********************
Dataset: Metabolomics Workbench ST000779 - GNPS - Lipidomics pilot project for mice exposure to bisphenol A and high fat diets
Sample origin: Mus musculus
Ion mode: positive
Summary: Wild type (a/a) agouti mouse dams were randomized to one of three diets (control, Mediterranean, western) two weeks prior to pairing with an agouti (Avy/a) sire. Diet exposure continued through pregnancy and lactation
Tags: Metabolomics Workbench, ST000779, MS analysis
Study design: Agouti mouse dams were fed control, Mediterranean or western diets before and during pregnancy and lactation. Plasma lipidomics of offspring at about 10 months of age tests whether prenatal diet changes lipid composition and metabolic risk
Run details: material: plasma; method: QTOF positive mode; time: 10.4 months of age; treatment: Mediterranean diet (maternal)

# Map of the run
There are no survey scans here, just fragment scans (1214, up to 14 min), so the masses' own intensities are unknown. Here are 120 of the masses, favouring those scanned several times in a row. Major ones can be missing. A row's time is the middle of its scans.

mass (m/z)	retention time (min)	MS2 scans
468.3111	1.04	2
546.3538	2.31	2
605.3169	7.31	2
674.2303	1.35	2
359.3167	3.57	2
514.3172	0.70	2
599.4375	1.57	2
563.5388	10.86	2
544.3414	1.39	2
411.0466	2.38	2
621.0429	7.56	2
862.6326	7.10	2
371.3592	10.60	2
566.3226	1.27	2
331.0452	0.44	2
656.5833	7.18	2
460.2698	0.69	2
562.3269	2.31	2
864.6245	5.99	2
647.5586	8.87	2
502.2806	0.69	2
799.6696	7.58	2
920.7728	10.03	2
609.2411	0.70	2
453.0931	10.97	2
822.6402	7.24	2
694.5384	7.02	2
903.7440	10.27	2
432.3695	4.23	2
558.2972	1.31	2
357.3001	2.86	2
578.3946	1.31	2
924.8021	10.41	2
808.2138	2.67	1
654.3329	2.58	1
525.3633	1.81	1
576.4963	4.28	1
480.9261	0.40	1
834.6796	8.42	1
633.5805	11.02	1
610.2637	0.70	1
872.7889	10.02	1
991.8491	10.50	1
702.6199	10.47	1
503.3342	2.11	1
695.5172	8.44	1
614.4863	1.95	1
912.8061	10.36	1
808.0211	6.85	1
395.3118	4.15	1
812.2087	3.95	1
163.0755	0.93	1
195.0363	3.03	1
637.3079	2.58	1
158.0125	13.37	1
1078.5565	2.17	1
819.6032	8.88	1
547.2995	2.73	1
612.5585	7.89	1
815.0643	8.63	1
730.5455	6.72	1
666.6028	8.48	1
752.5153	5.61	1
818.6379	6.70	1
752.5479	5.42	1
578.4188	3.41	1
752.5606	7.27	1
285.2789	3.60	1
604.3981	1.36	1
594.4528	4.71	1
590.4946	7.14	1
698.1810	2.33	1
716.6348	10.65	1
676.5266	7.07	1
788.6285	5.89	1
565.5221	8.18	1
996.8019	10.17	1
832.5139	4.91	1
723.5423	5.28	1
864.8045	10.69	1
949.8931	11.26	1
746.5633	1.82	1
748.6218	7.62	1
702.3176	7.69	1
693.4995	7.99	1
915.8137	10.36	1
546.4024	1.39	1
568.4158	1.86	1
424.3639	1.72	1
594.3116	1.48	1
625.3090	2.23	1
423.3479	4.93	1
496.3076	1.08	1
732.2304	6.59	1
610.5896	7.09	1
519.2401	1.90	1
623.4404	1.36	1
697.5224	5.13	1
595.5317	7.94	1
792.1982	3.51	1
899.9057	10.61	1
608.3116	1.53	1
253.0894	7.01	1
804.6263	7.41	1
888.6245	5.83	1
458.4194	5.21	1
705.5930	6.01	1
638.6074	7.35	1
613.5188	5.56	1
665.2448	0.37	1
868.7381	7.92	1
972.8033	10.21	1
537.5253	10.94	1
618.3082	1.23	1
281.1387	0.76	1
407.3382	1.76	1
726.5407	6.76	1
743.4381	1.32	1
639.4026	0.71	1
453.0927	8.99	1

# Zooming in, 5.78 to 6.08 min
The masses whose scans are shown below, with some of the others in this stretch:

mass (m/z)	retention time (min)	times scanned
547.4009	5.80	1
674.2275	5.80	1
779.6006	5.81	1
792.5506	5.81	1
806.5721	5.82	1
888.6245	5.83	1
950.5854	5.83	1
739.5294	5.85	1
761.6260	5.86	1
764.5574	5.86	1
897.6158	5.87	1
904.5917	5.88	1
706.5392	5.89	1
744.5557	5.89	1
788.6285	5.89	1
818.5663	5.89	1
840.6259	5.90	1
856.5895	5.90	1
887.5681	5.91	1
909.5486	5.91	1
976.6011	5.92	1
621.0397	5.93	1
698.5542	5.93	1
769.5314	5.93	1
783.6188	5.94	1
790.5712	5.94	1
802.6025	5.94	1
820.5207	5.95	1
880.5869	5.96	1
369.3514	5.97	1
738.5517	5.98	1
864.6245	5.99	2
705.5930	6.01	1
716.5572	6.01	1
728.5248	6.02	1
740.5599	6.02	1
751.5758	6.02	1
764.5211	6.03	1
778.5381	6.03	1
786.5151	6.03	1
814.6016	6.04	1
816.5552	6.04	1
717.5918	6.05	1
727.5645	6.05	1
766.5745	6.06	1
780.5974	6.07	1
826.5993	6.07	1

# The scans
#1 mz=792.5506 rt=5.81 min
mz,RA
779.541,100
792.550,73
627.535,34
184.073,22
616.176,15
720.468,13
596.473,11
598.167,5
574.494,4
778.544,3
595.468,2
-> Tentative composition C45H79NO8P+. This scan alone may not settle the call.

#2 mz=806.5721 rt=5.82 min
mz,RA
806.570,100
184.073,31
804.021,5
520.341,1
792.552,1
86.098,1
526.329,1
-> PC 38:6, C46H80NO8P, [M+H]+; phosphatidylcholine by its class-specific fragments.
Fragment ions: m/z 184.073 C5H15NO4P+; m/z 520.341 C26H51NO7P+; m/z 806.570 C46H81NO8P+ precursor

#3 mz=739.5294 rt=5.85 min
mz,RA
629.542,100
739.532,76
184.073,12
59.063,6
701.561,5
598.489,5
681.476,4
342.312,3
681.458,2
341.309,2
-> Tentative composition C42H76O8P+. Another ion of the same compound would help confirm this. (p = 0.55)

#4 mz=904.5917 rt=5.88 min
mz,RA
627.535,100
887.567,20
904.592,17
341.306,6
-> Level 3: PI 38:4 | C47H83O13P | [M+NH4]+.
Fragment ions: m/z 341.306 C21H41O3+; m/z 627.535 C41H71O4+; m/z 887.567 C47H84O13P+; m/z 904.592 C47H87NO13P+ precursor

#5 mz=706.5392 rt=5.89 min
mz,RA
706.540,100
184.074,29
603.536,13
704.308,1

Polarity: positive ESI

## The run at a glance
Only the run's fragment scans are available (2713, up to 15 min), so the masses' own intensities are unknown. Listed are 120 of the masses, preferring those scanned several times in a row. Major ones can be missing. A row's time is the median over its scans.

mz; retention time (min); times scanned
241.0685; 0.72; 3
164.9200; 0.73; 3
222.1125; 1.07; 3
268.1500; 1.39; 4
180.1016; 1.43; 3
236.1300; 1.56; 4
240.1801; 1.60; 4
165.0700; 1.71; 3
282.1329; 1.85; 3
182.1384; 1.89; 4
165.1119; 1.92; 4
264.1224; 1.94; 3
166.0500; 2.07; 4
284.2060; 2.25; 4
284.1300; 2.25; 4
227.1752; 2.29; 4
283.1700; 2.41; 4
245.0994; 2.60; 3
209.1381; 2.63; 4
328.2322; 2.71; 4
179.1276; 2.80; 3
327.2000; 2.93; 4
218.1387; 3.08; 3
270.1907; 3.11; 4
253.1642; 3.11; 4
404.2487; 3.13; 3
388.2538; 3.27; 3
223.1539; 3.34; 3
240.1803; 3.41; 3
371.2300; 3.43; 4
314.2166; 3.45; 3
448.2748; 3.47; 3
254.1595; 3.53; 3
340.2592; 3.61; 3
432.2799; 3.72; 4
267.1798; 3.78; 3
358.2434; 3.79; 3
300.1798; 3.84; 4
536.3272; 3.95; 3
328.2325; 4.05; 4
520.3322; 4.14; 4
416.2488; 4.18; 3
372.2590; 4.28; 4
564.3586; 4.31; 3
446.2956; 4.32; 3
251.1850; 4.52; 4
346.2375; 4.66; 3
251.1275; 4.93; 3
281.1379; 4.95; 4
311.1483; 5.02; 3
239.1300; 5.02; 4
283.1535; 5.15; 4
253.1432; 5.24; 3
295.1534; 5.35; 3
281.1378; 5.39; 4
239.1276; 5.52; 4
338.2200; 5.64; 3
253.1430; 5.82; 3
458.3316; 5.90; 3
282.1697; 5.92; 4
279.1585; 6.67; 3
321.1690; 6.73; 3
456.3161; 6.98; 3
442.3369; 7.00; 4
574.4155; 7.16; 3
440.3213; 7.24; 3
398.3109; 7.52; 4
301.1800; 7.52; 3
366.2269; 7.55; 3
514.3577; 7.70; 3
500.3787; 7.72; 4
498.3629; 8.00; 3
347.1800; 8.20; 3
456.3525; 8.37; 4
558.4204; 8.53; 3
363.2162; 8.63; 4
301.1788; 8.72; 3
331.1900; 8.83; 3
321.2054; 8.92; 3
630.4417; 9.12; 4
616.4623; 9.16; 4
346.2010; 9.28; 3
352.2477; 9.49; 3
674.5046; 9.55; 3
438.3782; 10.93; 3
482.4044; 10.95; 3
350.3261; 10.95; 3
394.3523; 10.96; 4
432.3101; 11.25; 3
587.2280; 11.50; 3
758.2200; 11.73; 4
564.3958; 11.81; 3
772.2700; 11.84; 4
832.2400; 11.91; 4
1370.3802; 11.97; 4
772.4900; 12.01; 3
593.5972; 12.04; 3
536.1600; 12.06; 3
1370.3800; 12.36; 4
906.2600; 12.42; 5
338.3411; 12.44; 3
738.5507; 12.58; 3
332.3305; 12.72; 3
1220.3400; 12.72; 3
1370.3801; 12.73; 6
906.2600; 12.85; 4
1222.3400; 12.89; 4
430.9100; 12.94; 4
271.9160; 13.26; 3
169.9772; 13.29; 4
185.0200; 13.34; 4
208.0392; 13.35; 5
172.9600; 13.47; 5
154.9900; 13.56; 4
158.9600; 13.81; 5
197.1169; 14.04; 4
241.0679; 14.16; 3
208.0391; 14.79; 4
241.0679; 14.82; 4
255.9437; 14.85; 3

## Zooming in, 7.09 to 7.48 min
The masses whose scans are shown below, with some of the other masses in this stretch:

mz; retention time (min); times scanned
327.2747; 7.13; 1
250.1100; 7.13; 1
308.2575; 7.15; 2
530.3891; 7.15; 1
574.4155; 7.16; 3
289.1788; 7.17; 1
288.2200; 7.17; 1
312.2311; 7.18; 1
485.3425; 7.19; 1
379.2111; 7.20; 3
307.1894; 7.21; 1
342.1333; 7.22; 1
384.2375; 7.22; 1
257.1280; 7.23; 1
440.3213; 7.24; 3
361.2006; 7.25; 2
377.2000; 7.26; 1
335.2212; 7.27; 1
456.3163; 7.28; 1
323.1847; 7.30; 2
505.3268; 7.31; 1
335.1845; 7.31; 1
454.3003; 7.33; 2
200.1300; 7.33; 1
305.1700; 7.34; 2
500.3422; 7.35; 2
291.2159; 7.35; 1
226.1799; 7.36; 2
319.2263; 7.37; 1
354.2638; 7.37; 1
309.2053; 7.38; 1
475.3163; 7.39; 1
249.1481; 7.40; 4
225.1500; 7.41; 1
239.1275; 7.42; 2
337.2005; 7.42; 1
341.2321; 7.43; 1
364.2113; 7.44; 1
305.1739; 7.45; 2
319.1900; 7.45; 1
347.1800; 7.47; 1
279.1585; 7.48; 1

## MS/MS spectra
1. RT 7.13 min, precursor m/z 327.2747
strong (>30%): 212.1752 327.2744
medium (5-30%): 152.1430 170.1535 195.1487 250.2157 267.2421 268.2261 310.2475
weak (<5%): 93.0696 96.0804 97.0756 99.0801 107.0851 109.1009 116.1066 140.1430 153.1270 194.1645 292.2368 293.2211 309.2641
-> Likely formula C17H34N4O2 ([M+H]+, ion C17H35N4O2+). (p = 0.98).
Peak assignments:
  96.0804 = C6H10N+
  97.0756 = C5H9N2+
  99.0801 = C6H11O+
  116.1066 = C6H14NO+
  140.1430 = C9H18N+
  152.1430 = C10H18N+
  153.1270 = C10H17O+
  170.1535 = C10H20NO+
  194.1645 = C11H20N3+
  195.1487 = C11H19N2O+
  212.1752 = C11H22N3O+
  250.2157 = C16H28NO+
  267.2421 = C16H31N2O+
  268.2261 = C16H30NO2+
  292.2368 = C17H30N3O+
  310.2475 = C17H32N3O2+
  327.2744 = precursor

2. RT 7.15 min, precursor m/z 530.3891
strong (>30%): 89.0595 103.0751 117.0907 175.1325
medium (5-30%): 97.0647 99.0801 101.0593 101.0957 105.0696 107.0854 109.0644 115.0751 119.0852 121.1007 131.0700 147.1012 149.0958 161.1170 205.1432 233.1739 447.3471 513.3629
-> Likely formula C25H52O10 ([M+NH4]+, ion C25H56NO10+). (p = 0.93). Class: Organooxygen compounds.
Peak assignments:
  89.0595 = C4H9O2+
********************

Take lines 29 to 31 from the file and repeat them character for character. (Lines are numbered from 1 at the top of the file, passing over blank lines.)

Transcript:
864.6245	5.99	2
647.5586	8.87	2
502.2806	0.69	2